This article is 3 months old
Athlyn Cathcart-Keays in Oslo
“It simply stated that shortly, parking spaces in these streets would disappear and bicycle lanes would be built,” says Sandberg. He spoke to neighbours, and learned they had all received the same note. “This came as a total surprise and shock.”
More people own cars in Frogner than in most other parts of Oslo – 38% household ownership, compared to roughly 30% in other central neighbourhoods – and the idea of losing all their parking space to bike lanes did not appeal.
“We are not against cycling,” says Sandberg, who now leads a campaign to save the parking spaces. “We do, however, believe that cycling is not the only reason for the chosen routes – it is definitely also meant to force a maximum number of cars out.”
This was, in truth, exactly the plan. When a progressive political alliance took power over Oslo’s city council in October 2015, they had made one of their first priorities a greener and more liveable environment in the city. With an almost 30% increase in population expected by 2040, the Norwegian capital was worried about its carbon footprint.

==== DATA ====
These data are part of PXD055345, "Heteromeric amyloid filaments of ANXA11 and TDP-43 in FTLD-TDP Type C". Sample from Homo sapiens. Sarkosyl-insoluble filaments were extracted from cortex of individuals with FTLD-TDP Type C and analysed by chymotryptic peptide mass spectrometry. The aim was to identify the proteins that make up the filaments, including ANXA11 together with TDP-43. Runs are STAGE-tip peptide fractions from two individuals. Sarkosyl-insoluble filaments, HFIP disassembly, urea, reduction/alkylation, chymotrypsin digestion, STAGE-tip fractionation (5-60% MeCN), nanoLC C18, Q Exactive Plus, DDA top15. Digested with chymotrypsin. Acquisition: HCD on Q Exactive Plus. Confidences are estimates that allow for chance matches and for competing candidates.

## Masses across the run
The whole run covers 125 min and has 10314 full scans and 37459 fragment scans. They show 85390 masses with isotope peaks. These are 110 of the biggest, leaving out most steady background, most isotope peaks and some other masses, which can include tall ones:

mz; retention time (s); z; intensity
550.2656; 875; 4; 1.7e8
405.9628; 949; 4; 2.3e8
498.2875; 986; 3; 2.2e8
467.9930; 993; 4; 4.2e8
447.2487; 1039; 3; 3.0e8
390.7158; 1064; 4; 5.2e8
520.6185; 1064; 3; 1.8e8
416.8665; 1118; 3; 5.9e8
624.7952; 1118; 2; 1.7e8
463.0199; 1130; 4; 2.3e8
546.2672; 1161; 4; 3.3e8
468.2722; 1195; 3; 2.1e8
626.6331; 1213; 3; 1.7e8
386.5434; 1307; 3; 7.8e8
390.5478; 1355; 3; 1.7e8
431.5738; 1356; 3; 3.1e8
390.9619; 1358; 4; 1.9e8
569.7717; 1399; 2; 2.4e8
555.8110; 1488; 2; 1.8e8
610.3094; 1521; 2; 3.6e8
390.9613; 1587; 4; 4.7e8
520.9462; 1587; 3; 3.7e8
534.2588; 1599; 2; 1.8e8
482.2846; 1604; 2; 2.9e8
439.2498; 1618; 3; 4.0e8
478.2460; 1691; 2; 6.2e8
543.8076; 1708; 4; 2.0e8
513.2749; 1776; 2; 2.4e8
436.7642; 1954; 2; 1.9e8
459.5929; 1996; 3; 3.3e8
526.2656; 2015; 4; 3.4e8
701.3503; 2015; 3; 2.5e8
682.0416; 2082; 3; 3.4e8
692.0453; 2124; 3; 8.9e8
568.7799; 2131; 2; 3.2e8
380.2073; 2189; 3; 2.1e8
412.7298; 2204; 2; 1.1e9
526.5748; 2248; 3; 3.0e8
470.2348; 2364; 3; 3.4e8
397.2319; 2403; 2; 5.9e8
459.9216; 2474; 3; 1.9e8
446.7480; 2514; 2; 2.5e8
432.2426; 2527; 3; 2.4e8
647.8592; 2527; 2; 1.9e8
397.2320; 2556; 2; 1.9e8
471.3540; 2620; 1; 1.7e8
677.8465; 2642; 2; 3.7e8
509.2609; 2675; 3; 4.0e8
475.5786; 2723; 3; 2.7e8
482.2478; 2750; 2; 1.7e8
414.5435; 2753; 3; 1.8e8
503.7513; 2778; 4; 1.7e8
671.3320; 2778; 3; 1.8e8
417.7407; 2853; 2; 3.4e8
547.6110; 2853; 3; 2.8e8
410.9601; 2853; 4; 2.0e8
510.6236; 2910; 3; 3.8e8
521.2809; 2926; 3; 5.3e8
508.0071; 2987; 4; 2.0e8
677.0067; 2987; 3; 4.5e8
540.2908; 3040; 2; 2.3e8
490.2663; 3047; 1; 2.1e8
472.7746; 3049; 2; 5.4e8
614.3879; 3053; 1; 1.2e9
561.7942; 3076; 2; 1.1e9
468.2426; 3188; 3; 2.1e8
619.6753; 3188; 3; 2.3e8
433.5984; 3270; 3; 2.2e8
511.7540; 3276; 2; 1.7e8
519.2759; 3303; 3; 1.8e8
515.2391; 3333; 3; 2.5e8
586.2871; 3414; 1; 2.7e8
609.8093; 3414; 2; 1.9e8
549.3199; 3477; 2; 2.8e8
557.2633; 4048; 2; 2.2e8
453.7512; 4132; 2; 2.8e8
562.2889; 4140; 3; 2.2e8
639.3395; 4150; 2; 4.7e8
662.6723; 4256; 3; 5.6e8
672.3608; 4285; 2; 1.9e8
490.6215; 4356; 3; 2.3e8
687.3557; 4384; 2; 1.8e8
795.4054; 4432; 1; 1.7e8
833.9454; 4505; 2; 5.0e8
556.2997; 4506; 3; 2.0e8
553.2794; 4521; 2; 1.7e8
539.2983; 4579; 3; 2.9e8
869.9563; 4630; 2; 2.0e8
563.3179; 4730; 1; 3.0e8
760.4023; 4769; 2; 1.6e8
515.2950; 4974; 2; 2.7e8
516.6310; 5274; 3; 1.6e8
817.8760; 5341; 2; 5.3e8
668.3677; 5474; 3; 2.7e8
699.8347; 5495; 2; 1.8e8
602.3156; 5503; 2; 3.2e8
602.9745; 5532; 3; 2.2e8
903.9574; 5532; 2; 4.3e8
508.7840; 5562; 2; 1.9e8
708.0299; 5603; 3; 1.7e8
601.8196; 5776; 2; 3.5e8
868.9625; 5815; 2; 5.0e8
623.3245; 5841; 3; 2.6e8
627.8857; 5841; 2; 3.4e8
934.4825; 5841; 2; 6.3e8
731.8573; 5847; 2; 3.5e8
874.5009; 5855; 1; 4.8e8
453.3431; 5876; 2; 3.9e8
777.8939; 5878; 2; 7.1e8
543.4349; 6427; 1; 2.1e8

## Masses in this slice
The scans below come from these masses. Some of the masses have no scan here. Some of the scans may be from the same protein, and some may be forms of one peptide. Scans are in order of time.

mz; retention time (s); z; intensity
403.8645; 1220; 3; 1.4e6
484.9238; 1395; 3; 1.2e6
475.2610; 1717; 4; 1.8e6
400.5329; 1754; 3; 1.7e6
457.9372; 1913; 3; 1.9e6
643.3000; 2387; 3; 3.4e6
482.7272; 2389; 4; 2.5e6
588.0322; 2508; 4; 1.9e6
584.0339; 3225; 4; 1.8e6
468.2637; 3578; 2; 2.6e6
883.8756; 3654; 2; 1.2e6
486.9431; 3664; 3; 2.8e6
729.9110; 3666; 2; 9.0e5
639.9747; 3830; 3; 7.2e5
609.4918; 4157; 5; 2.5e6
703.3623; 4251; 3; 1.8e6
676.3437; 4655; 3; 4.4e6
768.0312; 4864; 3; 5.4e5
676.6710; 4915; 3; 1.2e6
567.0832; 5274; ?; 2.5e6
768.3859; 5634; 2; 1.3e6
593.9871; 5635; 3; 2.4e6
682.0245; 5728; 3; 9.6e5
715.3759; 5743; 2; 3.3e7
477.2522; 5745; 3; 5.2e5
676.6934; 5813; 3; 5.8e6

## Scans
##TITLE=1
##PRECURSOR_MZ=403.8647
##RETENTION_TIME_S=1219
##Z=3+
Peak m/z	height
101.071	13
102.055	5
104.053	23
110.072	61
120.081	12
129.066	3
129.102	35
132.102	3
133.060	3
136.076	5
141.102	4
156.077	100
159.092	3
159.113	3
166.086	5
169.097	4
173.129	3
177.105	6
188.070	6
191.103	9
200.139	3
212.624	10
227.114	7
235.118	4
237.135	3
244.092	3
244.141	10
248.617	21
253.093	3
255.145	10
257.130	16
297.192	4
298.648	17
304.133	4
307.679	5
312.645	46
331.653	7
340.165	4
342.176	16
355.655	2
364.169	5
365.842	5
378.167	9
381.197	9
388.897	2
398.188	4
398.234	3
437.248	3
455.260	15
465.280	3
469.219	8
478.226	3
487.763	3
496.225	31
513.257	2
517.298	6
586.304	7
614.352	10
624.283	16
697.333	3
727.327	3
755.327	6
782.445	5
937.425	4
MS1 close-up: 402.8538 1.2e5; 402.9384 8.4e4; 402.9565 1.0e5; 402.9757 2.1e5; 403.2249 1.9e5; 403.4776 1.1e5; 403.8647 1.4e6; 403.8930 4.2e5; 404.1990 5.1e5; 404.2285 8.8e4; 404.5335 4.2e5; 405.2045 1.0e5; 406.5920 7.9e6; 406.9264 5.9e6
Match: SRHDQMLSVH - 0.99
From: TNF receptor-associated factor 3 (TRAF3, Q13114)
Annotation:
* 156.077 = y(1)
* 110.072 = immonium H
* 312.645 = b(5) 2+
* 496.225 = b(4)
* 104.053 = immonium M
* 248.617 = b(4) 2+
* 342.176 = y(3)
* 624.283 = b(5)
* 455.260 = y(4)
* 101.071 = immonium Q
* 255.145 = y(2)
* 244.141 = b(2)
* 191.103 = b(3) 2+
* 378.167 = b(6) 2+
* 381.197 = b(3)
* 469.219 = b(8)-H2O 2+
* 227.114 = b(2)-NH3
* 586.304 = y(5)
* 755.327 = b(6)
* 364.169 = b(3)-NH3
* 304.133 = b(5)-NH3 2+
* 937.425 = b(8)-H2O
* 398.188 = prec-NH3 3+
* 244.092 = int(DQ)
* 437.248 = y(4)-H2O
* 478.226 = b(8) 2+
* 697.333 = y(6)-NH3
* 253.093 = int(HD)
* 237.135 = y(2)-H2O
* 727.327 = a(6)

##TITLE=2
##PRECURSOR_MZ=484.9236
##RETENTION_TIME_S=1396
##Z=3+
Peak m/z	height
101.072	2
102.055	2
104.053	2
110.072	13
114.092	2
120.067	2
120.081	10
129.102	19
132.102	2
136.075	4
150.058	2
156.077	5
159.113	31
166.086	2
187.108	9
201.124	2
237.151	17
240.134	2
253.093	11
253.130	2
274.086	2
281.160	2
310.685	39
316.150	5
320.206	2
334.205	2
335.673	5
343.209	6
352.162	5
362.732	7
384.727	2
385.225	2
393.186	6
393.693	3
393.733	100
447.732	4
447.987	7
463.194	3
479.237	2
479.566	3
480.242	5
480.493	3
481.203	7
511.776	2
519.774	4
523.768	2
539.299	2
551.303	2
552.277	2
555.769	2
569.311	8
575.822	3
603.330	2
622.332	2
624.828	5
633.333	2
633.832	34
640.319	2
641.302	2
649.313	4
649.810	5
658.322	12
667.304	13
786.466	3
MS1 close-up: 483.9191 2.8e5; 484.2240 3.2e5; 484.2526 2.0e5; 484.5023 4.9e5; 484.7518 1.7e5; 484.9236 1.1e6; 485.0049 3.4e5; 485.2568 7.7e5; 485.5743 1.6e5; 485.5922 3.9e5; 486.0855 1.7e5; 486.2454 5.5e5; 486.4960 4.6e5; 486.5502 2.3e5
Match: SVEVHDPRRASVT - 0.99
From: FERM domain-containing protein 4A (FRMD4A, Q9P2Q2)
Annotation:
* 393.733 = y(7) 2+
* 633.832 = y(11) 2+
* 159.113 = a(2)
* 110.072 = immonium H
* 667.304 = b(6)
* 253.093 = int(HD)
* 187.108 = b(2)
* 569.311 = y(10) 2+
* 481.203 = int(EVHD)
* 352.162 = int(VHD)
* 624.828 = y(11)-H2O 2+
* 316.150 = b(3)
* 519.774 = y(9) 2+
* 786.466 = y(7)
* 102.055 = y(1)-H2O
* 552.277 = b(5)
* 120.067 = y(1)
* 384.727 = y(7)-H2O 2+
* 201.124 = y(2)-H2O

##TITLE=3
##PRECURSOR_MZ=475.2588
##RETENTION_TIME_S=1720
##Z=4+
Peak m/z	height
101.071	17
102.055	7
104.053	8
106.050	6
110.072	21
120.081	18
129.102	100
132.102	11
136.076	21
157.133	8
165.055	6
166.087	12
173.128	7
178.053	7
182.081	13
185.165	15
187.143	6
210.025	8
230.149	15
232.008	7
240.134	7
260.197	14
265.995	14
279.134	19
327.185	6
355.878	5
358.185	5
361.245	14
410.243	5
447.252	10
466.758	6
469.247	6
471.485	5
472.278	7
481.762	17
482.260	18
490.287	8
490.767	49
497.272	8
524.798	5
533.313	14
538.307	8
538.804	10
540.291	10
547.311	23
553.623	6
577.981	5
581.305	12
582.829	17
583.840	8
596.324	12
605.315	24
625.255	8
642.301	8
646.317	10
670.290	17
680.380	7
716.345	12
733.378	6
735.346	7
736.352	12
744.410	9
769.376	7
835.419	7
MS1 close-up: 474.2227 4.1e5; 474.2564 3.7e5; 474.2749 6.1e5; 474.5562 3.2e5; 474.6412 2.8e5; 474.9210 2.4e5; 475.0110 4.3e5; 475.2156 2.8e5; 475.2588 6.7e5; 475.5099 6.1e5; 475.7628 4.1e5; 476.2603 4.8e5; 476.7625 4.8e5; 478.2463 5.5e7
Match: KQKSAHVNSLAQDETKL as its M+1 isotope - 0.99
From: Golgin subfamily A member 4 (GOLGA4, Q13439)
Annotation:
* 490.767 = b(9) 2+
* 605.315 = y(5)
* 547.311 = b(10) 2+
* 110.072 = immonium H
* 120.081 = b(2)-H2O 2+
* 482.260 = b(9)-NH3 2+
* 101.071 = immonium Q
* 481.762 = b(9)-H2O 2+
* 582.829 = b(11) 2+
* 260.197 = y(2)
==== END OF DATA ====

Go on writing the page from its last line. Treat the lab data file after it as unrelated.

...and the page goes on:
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The biggest bugbear, however, was transport, which accounts for 61% of the city’s CO2 emissions – a full 39% of it coming from private cars.
Yet the council presided over a city that already boasted the world’s highest proportion of electric vehicles, and ran a third of its bus fleet on fossil fuel alternatives. What more could be done?
One big idea: ban cars from the city centre. If pulled off, the plan would see Oslo become the first major European city to have a permanent, complete no-car-zone, racing ahead of a long list of cities seeking to do the same.